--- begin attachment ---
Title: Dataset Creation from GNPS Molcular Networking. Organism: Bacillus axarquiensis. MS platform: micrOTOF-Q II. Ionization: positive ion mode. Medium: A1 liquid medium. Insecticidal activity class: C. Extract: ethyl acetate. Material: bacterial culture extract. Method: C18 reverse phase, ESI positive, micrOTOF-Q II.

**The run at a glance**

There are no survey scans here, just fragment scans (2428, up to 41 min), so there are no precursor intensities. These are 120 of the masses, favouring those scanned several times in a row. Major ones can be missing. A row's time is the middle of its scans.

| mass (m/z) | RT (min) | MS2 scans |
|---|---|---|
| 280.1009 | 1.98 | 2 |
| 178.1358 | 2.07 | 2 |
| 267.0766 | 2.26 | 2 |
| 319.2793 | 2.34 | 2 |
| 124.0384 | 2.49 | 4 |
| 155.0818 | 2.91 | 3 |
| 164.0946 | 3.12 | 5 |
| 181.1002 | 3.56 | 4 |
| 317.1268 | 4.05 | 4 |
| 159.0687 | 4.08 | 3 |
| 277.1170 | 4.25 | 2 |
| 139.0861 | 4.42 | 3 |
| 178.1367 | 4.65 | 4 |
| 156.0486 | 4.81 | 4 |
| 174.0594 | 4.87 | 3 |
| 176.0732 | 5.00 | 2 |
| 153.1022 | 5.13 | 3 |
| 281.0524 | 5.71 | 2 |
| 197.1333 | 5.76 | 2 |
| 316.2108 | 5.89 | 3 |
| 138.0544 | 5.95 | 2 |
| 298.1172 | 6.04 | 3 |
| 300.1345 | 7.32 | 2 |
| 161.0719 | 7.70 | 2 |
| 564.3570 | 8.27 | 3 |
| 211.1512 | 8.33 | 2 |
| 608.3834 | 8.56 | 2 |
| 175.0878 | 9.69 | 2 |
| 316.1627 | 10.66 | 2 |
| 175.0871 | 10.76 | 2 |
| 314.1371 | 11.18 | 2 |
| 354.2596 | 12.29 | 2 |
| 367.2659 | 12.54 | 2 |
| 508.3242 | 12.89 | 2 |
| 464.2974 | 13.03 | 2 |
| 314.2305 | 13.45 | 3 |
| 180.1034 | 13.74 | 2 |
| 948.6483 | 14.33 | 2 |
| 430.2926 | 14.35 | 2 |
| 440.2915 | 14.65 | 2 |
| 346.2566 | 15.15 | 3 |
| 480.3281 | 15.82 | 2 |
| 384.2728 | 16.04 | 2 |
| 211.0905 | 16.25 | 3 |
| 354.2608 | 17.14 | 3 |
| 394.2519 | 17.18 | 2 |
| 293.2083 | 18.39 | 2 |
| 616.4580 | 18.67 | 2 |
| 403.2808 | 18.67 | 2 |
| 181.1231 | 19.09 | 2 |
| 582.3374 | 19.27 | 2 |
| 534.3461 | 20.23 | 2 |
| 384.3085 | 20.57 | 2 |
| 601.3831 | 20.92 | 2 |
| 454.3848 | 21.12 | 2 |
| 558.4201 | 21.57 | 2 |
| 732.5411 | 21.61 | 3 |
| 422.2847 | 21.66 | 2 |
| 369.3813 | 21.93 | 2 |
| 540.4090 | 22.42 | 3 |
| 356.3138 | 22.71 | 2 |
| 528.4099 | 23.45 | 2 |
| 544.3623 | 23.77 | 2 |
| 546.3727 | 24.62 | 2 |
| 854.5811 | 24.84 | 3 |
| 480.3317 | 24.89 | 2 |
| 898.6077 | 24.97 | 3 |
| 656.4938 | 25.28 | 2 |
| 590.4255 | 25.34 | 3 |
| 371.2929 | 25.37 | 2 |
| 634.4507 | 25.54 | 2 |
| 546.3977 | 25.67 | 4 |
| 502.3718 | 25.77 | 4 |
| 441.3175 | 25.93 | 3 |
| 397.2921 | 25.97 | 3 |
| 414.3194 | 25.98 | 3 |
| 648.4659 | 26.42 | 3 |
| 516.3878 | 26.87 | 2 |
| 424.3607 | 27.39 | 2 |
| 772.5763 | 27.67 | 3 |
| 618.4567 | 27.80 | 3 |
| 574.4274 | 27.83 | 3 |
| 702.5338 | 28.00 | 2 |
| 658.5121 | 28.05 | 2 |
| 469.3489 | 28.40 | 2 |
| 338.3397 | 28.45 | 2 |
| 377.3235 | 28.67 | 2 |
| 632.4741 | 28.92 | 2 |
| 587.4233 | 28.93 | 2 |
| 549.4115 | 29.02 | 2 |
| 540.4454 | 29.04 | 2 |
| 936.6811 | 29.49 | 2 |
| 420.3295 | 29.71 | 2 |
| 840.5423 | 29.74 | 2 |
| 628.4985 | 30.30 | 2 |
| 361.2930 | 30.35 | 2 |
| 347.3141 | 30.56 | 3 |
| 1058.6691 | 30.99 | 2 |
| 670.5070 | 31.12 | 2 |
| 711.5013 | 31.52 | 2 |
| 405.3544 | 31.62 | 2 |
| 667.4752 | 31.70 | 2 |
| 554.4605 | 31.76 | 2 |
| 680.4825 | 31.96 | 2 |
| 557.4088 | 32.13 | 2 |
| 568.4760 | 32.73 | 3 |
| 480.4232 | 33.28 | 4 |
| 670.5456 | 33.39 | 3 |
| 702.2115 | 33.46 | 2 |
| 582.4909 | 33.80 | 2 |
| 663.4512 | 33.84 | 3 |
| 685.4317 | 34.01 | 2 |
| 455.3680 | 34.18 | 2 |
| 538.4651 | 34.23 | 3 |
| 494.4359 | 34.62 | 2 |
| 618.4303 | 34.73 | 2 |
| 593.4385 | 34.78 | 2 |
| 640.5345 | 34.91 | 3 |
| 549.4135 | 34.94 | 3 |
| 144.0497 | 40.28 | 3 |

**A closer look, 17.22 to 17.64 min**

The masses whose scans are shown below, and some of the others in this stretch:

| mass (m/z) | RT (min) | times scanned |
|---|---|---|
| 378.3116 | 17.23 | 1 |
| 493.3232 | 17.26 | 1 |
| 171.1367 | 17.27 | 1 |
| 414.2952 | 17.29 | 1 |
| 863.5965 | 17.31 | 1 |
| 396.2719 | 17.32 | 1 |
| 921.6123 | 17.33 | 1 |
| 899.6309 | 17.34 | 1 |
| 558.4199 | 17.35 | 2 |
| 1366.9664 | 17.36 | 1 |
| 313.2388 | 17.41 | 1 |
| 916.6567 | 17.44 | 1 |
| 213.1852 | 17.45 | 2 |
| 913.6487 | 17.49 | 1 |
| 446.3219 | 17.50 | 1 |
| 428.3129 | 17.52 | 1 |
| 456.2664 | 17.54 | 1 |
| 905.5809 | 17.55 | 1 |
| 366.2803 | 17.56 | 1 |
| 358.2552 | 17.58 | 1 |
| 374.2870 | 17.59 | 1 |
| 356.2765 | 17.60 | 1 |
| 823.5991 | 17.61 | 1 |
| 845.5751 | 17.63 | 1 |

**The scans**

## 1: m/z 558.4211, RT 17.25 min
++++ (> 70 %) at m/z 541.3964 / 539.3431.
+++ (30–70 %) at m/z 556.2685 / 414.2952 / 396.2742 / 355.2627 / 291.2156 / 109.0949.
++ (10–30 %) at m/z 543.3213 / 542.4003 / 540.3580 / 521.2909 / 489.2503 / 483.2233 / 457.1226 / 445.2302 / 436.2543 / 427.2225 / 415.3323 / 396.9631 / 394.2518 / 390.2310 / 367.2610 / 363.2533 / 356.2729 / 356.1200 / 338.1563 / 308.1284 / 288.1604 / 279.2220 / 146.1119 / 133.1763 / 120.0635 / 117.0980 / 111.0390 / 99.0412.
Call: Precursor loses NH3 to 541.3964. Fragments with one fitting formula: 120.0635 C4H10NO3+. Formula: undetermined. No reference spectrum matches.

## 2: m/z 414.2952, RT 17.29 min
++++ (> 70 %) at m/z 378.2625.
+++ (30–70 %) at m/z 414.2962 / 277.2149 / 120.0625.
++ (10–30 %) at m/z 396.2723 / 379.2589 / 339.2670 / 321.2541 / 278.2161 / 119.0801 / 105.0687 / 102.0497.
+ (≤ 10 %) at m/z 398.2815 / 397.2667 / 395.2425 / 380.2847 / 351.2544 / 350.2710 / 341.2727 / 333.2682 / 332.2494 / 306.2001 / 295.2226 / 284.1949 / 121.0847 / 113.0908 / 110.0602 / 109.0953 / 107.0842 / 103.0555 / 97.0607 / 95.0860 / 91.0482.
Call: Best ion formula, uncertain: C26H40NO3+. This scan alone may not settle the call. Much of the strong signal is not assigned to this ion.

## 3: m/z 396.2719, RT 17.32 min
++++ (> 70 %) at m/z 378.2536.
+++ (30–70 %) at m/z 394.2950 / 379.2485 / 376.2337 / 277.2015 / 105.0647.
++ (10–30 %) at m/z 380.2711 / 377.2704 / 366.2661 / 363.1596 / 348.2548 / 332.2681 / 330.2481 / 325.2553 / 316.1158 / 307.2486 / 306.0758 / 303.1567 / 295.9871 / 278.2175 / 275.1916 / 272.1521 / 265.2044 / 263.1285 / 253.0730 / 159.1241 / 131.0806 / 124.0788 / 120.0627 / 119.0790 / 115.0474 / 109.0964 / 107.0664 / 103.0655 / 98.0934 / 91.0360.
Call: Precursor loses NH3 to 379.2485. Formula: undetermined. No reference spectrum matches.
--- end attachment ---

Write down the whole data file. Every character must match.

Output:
Title: Dataset Creation from GNPS Molcular Networking. Organism: Bacillus axarquiensis. MS platform: micrOTOF-Q II. Ionization: positive ion mode. Medium: A1 liquid medium. Insecticidal activity class: C. Extract: ethyl acetate. Material: bacterial culture extract. Method: C18 reverse phase, ESI positive, micrOTOF-Q II.

**The run at a glance**

There are no survey scans here, just fragment scans (2428, up to 41 min), so there are no precursor intensities. These are 120 of the masses, favouring those scanned several times in a row. Major ones can be missing. A row's time is the middle of its scans.

| mass (m/z) | RT (min) | MS2 scans |
|---|---|---|
| 280.1009 | 1.98 | 2 |
| 178.1358 | 2.07 | 2 |
| 267.0766 | 2.26 | 2 |
| 319.2793 | 2.34 | 2 |
| 124.0384 | 2.49 | 4 |
| 155.0818 | 2.91 | 3 |
| 164.0946 | 3.12 | 5 |
| 181.1002 | 3.56 | 4 |
| 317.1268 | 4.05 | 4 |
| 159.0687 | 4.08 | 3 |
| 277.1170 | 4.25 | 2 |
| 139.0861 | 4.42 | 3 |
| 178.1367 | 4.65 | 4 |
| 156.0486 | 4.81 | 4 |
| 174.0594 | 4.87 | 3 |
| 176.0732 | 5.00 | 2 |
| 153.1022 | 5.13 | 3 |
| 281.0524 | 5.71 | 2 |
| 197.1333 | 5.76 | 2 |
| 316.2108 | 5.89 | 3 |
| 138.0544 | 5.95 | 2 |
| 298.1172 | 6.04 | 3 |
| 300.1345 | 7.32 | 2 |
| 161.0719 | 7.70 | 2 |
| 564.3570 | 8.27 | 3 |
| 211.1512 | 8.33 | 2 |
| 608.3834 | 8.56 | 2 |
| 175.0878 | 9.69 | 2 |
| 316.1627 | 10.66 | 2 |
| 175.0871 | 10.76 | 2 |
| 314.1371 | 11.18 | 2 |
| 354.2596 | 12.29 | 2 |
| 367.2659 | 12.54 | 2 |
| 508.3242 | 12.89 | 2 |
| 464.2974 | 13.03 | 2 |
| 314.2305 | 13.45 | 3 |
| 180.1034 | 13.74 | 2 |
| 948.6483 | 14.33 | 2 |
| 430.2926 | 14.35 | 2 |
| 440.2915 | 14.65 | 2 |
| 346.2566 | 15.15 | 3 |
| 480.3281 | 15.82 | 2 |
| 384.2728 | 16.04 | 2 |
| 211.0905 | 16.25 | 3 |
| 354.2608 | 17.14 | 3 |
| 394.2519 | 17.18 | 2 |
| 293.2083 | 18.39 | 2 |
| 616.4580 | 18.67 | 2 |
| 403.2808 | 18.67 | 2 |
| 181.1231 | 19.09 | 2 |
| 582.3374 | 19.27 | 2 |
| 534.3461 | 20.23 | 2 |
| 384.3085 | 20.57 | 2 |
| 601.3831 | 20.92 | 2 |
| 454.3848 | 21.12 | 2 |
| 558.4201 | 21.57 | 2 |
| 732.5411 | 21.61 | 3 |
| 422.2847 | 21.66 | 2 |
| 369.3813 | 21.93 | 2 |
| 540.4090 | 22.42 | 3 |
| 356.3138 | 22.71 | 2 |
| 528.4099 | 23.45 | 2 |
| 544.3623 | 23.77 | 2 |
| 546.3727 | 24.62 | 2 |
| 854.5811 | 24.84 | 3 |
| 480.3317 | 24.89 | 2 |
| 898.6077 | 24.97 | 3 |
| 656.4938 | 25.28 | 2 |
| 590.4255 | 25.34 | 3 |
| 371.2929 | 25.37 | 2 |
| 634.4507 | 25.54 | 2 |
| 546.3977 | 25.67 | 4 |
| 502.3718 | 25.77 | 4 |
| 441.3175 | 25.93 | 3 |
| 397.2921 | 25.97 | 3 |
| 414.3194 | 25.98 | 3 |
| 648.4659 | 26.42 | 3 |
| 516.3878 | 26.87 | 2 |
| 424.3607 | 27.39 | 2 |
| 772.5763 | 27.67 | 3 |
| 618.4567 | 27.80 | 3 |
| 574.4274 | 27.83 | 3 |
| 702.5338 | 28.00 | 2 |
| 658.5121 | 28.05 | 2 |
| 469.3489 | 28.40 | 2 |
| 338.3397 | 28.45 | 2 |
| 377.3235 | 28.67 | 2 |
| 632.4741 | 28.92 | 2 |
| 587.4233 | 28.93 | 2 |
| 549.4115 | 29.02 | 2 |
| 540.4454 | 29.04 | 2 |
| 936.6811 | 29.49 | 2 |
| 420.3295 | 29.71 | 2 |
| 840.5423 | 29.74 | 2 |
| 628.4985 | 30.30 | 2 |
| 361.2930 | 30.35 | 2 |
| 347.3141 | 30.56 | 3 |
| 1058.6691 | 30.99 | 2 |
| 670.5070 | 31.12 | 2 |
| 711.5013 | 31.52 | 2 |
| 405.3544 | 31.62 | 2 |
| 667.4752 | 31.70 | 2 |
| 554.4605 | 31.76 | 2 |
| 680.4825 | 31.96 | 2 |
| 557.4088 | 32.13 | 2 |
| 568.4760 | 32.73 | 3 |
| 480.4232 | 33.28 | 4 |
| 670.5456 | 33.39 | 3 |
| 702.2115 | 33.46 | 2 |
| 582.4909 | 33.80 | 2 |
| 663.4512 | 33.84 | 3 |
| 685.4317 | 34.01 | 2 |
| 455.3680 | 34.18 | 2 |
| 538.4651 | 34.23 | 3 |
| 494.4359 | 34.62 | 2 |
| 618.4303 | 34.73 | 2 |
| 593.4385 | 34.78 | 2 |
| 640.5345 | 34.91 | 3 |
| 549.4135 | 34.94 | 3 |
| 144.0497 | 40.28 | 3 |

**A closer look, 17.22 to 17.64 min**

The masses whose scans are shown below, and some of the others in this stretch:

| mass (m/z) | RT (min) | times scanned |
|---|---|---|
| 378.3116 | 17.23 | 1 |
| 493.3232 | 17.26 | 1 |
| 171.1367 | 17.27 | 1 |
| 414.2952 | 17.29 | 1 |
| 863.5965 | 17.31 | 1 |
| 396.2719 | 17.32 | 1 |
| 921.6123 | 17.33 | 1 |
| 899.6309 | 17.34 | 1 |
| 558.4199 | 17.35 | 2 |
| 1366.9664 | 17.36 | 1 |
| 313.2388 | 17.41 | 1 |
| 916.6567 | 17.44 | 1 |
| 213.1852 | 17.45 | 2 |
| 913.6487 | 17.49 | 1 |
| 446.3219 | 17.50 | 1 |
| 428.3129 | 17.52 | 1 |
| 456.2664 | 17.54 | 1 |
| 905.5809 | 17.55 | 1 |
| 366.2803 | 17.56 | 1 |
| 358.2552 | 17.58 | 1 |
| 374.2870 | 17.59 | 1 |
| 356.2765 | 17.60 | 1 |
| 823.5991 | 17.61 | 1 |
| 845.5751 | 17.63 | 1 |

**The scans**

## 1: m/z 558.4211, RT 17.25 min
++++ (> 70 %) at m/z 541.3964 / 539.3431.
+++ (30–70 %) at m/z 556.2685 / 414.2952 / 396.2742 / 355.2627 / 291.2156 / 109.0949.
++ (10–30 %) at m/z 543.3213 / 542.4003 / 540.3580 / 521.2909 / 489.2503 / 483.2233 / 457.1226 / 445.2302 / 436.2543 / 427.2225 / 415.3323 / 396.9631 / 394.2518 / 390.2310 / 367.2610 / 363.2533 / 356.2729 / 356.1200 / 338.1563 / 308.1284 / 288.1604 / 279.2220 / 146.1119 / 133.1763 / 120.0635 / 117.0980 / 111.0390 / 99.0412.
Call: Precursor loses NH3 to 541.3964. Fragments with one fitting formula: 120.0635 C4H10NO3+. Formula: undetermined. No reference spectrum matches.

## 2: m/z 414.2952, RT 17.29 min
++++ (> 70 %) at m/z 378.2625.
+++ (30–70 %) at m/z 414.2962 / 277.2149 / 120.0625.
++ (10–30 %) at m/z 396.2723 / 379.2589 / 339.2670 / 321.2541 / 278.2161 / 119.0801 / 105.0687 / 102.0497.
+ (≤ 10 %) at m/z 398.2815 / 397.2667 / 395.2425 / 380.2847 / 351.2544 / 350.2710 / 341.2727 / 333.2682 / 332.2494 / 306.2001 / 295.2226 / 284.1949 / 121.0847 / 113.0908 / 110.0602 / 109.0953 / 107.0842 / 103.0555 / 97.0607 / 95.0860 / 91.0482.
Call: Best ion formula, uncertain: C26H40NO3+. This scan alone may not settle the call. Much of the strong signal is not assigned to this ion.

## 3: m/z 396.2719, RT 17.32 min
++++ (> 70 %) at m/z 378.2536.
+++ (30–70 %) at m/z 394.2950 / 379.2485 / 376.2337 / 277.2015 / 105.0647.
++ (10–30 %) at m/z 380.2711 / 377.2704 / 366.2661 / 363.1596 / 348.2548 / 332.2681 / 330.2481 / 325.2553 / 316.1158 / 307.2486 / 306.0758 / 303.1567 / 295.9871 / 278.2175 / 275.1916 / 272.1521 / 265.2044 / 263.1285 / 253.0730 / 159.1241 / 131.0806 / 124.0788 / 120.0627 / 119.0790 / 115.0474 / 109.0964 / 107.0664 / 103.0655 / 98.0934 / 91.0360.
Call: Precursor loses NH3 to 379.2485. Formula: undetermined. No reference spectrum matches.